DT: Is collaboration – working on production with another artist or playing DJ sets back to back, as with Intergalactic Gary – a process that comes naturally for you? Do you envision yourself working on another collaborative release like 2016’s “Made of Glass EP” with some other musician?

P: It’s quite refreshing to work with people & put ideas down together. It can be inspiring & motivating both ways & makes one think outside their regular ways I guess. I’ve only had this experience with Intergalactic Gary on the collaborative EP we worked together on in 2016. Soon we’ll have some music we recently made coming out on Dalmata Daniel. We have 2 tracks in one side of a split release & on the other side SILF, a music duo from Budapest will have 2 more. Actually there have been other artists we have agreed on working together on music so it’s definitely not something I wouldn’t be up for doing. It’s the circumstances, distance & timing or not matching schedules, as well as other project deadlines that need to be made on time that have been colliding these collaborations from actually happening. There will be enough time without pressure soon though & hopefully these ideas will be formed into music eventually :)

DT: You’ve obviously kept busy creatively throughout the lockdown and kept up with delivering music, but the whole circumstances of 2020 have inevitably had some sort of effect on most of us. Is there anything in particular that you discovered or perhaps struggled with during the quarantine, in or outside of music?

P: The last months of C19 ruling the planet have indeed been a challenge for most people in one way or another. Change came all of a sudden & that was almost frightening. There has been a lot of uncertainty lying around and, at least in the Netherlands, club-life seems to have the least priority at the moment & that adds up to the overall instability in personal, professional & financial level. Initially I felt almost numb, struggling to find inspiration & went through a lot of introspection. Such periods make people reevaluate what’s worth in life & realize things shouldn’t be taken for granted, especially the ones that now it’s clear, we cannot have control over anymore.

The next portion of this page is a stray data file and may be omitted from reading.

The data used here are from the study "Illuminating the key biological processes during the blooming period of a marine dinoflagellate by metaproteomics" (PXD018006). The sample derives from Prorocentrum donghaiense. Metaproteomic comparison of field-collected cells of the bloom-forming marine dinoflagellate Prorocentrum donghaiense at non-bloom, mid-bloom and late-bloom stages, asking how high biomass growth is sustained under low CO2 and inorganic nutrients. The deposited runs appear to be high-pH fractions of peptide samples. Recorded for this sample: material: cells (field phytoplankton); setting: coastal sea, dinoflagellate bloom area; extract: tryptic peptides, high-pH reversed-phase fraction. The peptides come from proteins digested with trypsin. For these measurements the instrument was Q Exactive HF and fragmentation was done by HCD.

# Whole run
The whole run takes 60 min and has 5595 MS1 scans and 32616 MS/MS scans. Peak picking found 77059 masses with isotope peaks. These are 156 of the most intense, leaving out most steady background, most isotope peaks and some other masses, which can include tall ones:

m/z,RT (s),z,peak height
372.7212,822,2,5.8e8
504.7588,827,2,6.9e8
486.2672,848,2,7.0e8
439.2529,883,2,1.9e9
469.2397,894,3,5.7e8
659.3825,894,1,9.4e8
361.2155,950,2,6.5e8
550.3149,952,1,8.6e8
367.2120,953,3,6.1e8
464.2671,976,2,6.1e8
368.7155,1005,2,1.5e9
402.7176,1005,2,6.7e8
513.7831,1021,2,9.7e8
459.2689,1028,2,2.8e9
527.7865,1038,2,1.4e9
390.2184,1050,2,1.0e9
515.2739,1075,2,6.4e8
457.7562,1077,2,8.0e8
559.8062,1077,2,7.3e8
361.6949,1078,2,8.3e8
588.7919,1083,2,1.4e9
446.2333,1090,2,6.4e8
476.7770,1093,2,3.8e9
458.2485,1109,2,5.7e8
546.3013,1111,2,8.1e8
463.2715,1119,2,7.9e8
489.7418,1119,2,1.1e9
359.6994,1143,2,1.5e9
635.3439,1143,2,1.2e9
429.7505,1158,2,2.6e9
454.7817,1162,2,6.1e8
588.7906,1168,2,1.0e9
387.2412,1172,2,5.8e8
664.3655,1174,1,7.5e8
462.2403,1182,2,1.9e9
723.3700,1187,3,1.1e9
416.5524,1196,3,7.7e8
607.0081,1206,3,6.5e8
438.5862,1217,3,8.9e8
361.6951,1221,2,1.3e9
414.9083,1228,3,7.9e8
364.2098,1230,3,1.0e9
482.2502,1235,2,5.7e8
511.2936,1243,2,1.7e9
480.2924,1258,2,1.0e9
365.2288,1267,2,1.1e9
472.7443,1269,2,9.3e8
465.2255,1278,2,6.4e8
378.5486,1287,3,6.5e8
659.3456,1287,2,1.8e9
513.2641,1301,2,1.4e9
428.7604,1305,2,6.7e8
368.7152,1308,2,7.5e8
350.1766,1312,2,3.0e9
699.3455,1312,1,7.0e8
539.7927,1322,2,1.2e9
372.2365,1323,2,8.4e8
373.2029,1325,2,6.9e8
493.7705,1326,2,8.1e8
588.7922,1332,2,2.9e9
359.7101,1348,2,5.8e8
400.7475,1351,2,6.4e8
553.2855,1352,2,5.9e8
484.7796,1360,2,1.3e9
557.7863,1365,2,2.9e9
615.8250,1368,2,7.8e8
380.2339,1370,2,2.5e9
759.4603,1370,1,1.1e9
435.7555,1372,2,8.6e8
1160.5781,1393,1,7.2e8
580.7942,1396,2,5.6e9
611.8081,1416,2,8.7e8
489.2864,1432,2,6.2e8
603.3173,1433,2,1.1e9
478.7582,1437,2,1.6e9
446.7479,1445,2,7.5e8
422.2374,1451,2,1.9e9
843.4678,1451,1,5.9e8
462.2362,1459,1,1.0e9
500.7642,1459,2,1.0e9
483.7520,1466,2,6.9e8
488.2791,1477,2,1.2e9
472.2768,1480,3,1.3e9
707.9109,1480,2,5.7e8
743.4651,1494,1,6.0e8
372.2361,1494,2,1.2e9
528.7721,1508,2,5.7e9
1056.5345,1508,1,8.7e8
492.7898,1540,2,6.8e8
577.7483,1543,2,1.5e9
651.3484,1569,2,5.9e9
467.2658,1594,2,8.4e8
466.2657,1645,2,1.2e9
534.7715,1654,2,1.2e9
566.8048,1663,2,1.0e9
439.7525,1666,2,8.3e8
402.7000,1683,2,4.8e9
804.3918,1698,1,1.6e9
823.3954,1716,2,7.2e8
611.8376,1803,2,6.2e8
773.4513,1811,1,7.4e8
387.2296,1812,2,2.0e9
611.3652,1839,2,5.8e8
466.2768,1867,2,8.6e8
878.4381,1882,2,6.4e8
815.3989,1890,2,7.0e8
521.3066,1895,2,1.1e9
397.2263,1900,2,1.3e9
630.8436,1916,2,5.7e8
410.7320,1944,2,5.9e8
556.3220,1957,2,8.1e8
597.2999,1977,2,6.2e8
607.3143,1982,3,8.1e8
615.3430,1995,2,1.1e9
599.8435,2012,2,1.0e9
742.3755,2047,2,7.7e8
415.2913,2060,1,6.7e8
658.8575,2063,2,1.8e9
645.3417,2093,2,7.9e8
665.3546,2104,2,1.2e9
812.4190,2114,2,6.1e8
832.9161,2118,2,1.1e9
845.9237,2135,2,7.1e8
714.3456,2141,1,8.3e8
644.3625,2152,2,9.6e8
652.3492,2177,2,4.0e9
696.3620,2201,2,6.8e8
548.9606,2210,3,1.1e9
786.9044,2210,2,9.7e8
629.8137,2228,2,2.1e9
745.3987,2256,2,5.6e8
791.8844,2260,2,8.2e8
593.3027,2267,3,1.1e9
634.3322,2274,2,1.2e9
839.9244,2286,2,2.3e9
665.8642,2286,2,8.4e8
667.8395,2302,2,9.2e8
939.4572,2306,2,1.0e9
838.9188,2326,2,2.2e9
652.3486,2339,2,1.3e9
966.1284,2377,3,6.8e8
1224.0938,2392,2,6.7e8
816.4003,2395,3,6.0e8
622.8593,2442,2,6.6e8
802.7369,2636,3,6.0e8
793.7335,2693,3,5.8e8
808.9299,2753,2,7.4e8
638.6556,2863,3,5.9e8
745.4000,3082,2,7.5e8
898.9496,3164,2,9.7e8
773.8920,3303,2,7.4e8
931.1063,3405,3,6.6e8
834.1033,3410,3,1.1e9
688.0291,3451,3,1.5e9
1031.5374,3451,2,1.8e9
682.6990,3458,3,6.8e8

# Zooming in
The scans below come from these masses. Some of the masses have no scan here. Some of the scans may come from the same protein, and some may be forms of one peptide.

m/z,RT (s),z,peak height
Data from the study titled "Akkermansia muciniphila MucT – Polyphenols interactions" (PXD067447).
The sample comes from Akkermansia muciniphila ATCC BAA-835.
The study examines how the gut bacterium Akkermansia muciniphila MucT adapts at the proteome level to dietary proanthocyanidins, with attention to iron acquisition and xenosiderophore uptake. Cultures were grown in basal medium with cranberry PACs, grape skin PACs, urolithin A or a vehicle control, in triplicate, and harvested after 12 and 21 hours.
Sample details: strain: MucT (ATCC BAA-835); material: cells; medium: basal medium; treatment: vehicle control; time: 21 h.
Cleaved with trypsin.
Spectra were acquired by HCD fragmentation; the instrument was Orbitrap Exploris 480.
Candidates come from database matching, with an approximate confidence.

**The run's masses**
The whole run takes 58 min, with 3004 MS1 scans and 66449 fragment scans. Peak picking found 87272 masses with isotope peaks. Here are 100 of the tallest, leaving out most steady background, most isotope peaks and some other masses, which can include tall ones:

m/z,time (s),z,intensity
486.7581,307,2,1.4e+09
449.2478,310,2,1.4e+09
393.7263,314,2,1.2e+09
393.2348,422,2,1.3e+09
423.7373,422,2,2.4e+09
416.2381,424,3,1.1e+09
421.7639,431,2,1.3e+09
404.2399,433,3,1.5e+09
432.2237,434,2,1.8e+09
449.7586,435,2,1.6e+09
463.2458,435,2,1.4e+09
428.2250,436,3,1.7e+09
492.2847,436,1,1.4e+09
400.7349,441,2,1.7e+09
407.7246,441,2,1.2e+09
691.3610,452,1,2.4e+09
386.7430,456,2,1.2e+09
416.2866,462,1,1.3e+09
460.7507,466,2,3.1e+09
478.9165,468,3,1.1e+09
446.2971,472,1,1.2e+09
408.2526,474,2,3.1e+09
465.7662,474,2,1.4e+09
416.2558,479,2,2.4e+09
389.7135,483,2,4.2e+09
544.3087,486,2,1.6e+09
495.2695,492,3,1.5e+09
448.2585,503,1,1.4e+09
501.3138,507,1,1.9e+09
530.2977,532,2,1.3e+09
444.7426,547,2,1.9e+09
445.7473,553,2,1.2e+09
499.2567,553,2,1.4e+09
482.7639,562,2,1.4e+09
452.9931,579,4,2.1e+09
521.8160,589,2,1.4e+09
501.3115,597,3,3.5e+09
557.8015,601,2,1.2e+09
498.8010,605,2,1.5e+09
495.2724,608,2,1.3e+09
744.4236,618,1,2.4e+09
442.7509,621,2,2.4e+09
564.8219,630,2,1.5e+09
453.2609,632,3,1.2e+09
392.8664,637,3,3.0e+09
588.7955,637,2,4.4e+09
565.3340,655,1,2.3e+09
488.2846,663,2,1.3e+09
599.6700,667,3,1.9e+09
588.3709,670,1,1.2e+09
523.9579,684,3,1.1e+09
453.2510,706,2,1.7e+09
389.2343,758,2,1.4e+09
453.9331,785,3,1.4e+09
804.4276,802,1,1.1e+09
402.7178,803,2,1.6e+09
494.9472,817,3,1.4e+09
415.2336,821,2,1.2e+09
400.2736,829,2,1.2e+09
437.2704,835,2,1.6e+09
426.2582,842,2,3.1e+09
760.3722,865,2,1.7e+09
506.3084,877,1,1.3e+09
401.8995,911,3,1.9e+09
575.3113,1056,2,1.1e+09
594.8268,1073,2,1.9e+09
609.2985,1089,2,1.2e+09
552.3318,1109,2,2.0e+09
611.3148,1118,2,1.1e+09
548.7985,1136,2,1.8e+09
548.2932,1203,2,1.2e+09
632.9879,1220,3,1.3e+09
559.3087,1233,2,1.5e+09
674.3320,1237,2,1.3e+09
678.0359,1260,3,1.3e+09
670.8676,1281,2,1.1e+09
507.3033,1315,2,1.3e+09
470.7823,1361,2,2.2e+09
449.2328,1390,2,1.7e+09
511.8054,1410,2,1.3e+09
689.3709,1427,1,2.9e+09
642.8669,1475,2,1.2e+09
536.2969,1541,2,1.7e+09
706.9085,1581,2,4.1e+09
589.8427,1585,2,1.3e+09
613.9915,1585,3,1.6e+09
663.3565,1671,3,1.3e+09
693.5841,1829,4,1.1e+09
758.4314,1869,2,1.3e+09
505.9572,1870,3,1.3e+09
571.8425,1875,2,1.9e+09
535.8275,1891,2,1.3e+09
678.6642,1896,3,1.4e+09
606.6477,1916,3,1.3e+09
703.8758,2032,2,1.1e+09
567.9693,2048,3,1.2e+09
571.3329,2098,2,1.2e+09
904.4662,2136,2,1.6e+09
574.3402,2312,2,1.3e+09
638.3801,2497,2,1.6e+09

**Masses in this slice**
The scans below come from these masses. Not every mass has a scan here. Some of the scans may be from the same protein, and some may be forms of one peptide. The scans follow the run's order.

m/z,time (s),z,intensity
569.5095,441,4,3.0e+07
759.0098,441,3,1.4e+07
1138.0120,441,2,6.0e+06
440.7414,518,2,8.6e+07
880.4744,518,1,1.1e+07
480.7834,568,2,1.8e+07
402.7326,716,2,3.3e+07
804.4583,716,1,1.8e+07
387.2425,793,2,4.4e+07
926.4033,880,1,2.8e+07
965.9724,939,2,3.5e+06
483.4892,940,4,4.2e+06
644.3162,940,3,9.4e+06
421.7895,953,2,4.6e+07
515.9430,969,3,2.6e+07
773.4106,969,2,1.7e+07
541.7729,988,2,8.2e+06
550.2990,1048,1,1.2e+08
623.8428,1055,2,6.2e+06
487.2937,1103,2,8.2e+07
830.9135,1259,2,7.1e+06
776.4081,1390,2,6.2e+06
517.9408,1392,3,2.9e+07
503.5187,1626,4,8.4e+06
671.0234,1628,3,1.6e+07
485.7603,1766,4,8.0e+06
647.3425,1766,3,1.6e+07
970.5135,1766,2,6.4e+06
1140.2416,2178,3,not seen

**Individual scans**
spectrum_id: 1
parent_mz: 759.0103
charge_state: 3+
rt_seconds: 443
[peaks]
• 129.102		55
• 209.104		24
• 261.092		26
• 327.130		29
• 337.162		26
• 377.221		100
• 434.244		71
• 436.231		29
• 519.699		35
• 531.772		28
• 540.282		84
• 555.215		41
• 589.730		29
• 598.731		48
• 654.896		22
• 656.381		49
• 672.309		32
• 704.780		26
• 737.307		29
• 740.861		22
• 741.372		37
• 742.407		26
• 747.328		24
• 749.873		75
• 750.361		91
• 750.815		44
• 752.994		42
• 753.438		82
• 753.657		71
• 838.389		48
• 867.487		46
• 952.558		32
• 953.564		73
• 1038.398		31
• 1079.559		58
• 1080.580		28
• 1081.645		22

Lately I’ve just accepted the facts & try to find inspiration on little things such as a bike ride till the dunes on Scheveningen or a meaningful conversation. I have of course spent a lot of time in the studio exploring the newest equipment while trying to get a more in-depth understanding of it & ended up recording enough jams that formed new music of various vibes. I’ve been missing nightclubbing, as it used to be, big time. Actually the mix I recorded for DT was a result of having just found out about the future gig cancellations & the one that was about to go down first was the Pinkman x Mechatronica party in Berlin where i was hyped to have the 4-10am slot. As a natural reaction, I guess, I record this mix at home on the 2nd week of March & included some of the tracks I was planning on playing at that party.

DT: The upcoming Pasiphae EP on Pinkman has been teased and awaited for quite some time. Would you unveil the mystery and tell us about some of the influences, themes and methods behind your newest creation?

P: The “Possessed Realms EP” couldn’t reflect more the emotions I was going through during the period working on it. A few well-defined ideas & certain inspiration I had some time early last year resulted in a track that was confirmed for the EP. Then, after I started recording similar sounding jams to finalize it, all kinds of technical issues started taking place in the studio. Bad luck, who knows? I had to replace pieces of gear one after the other & took forever to get into the different ways of working with gear I wasn’t familiar with, or even find any motivation to keep on working on it. It just felt like a never ending challenge. Getting past all the struggles though & finally finishing the EP felt very liberating. I think the mixed feelings of that period are exactly what shaped the way it sounds & the overall theme of it.

Interview: Viktoras Urbaitis, Published: 4 Aug 2020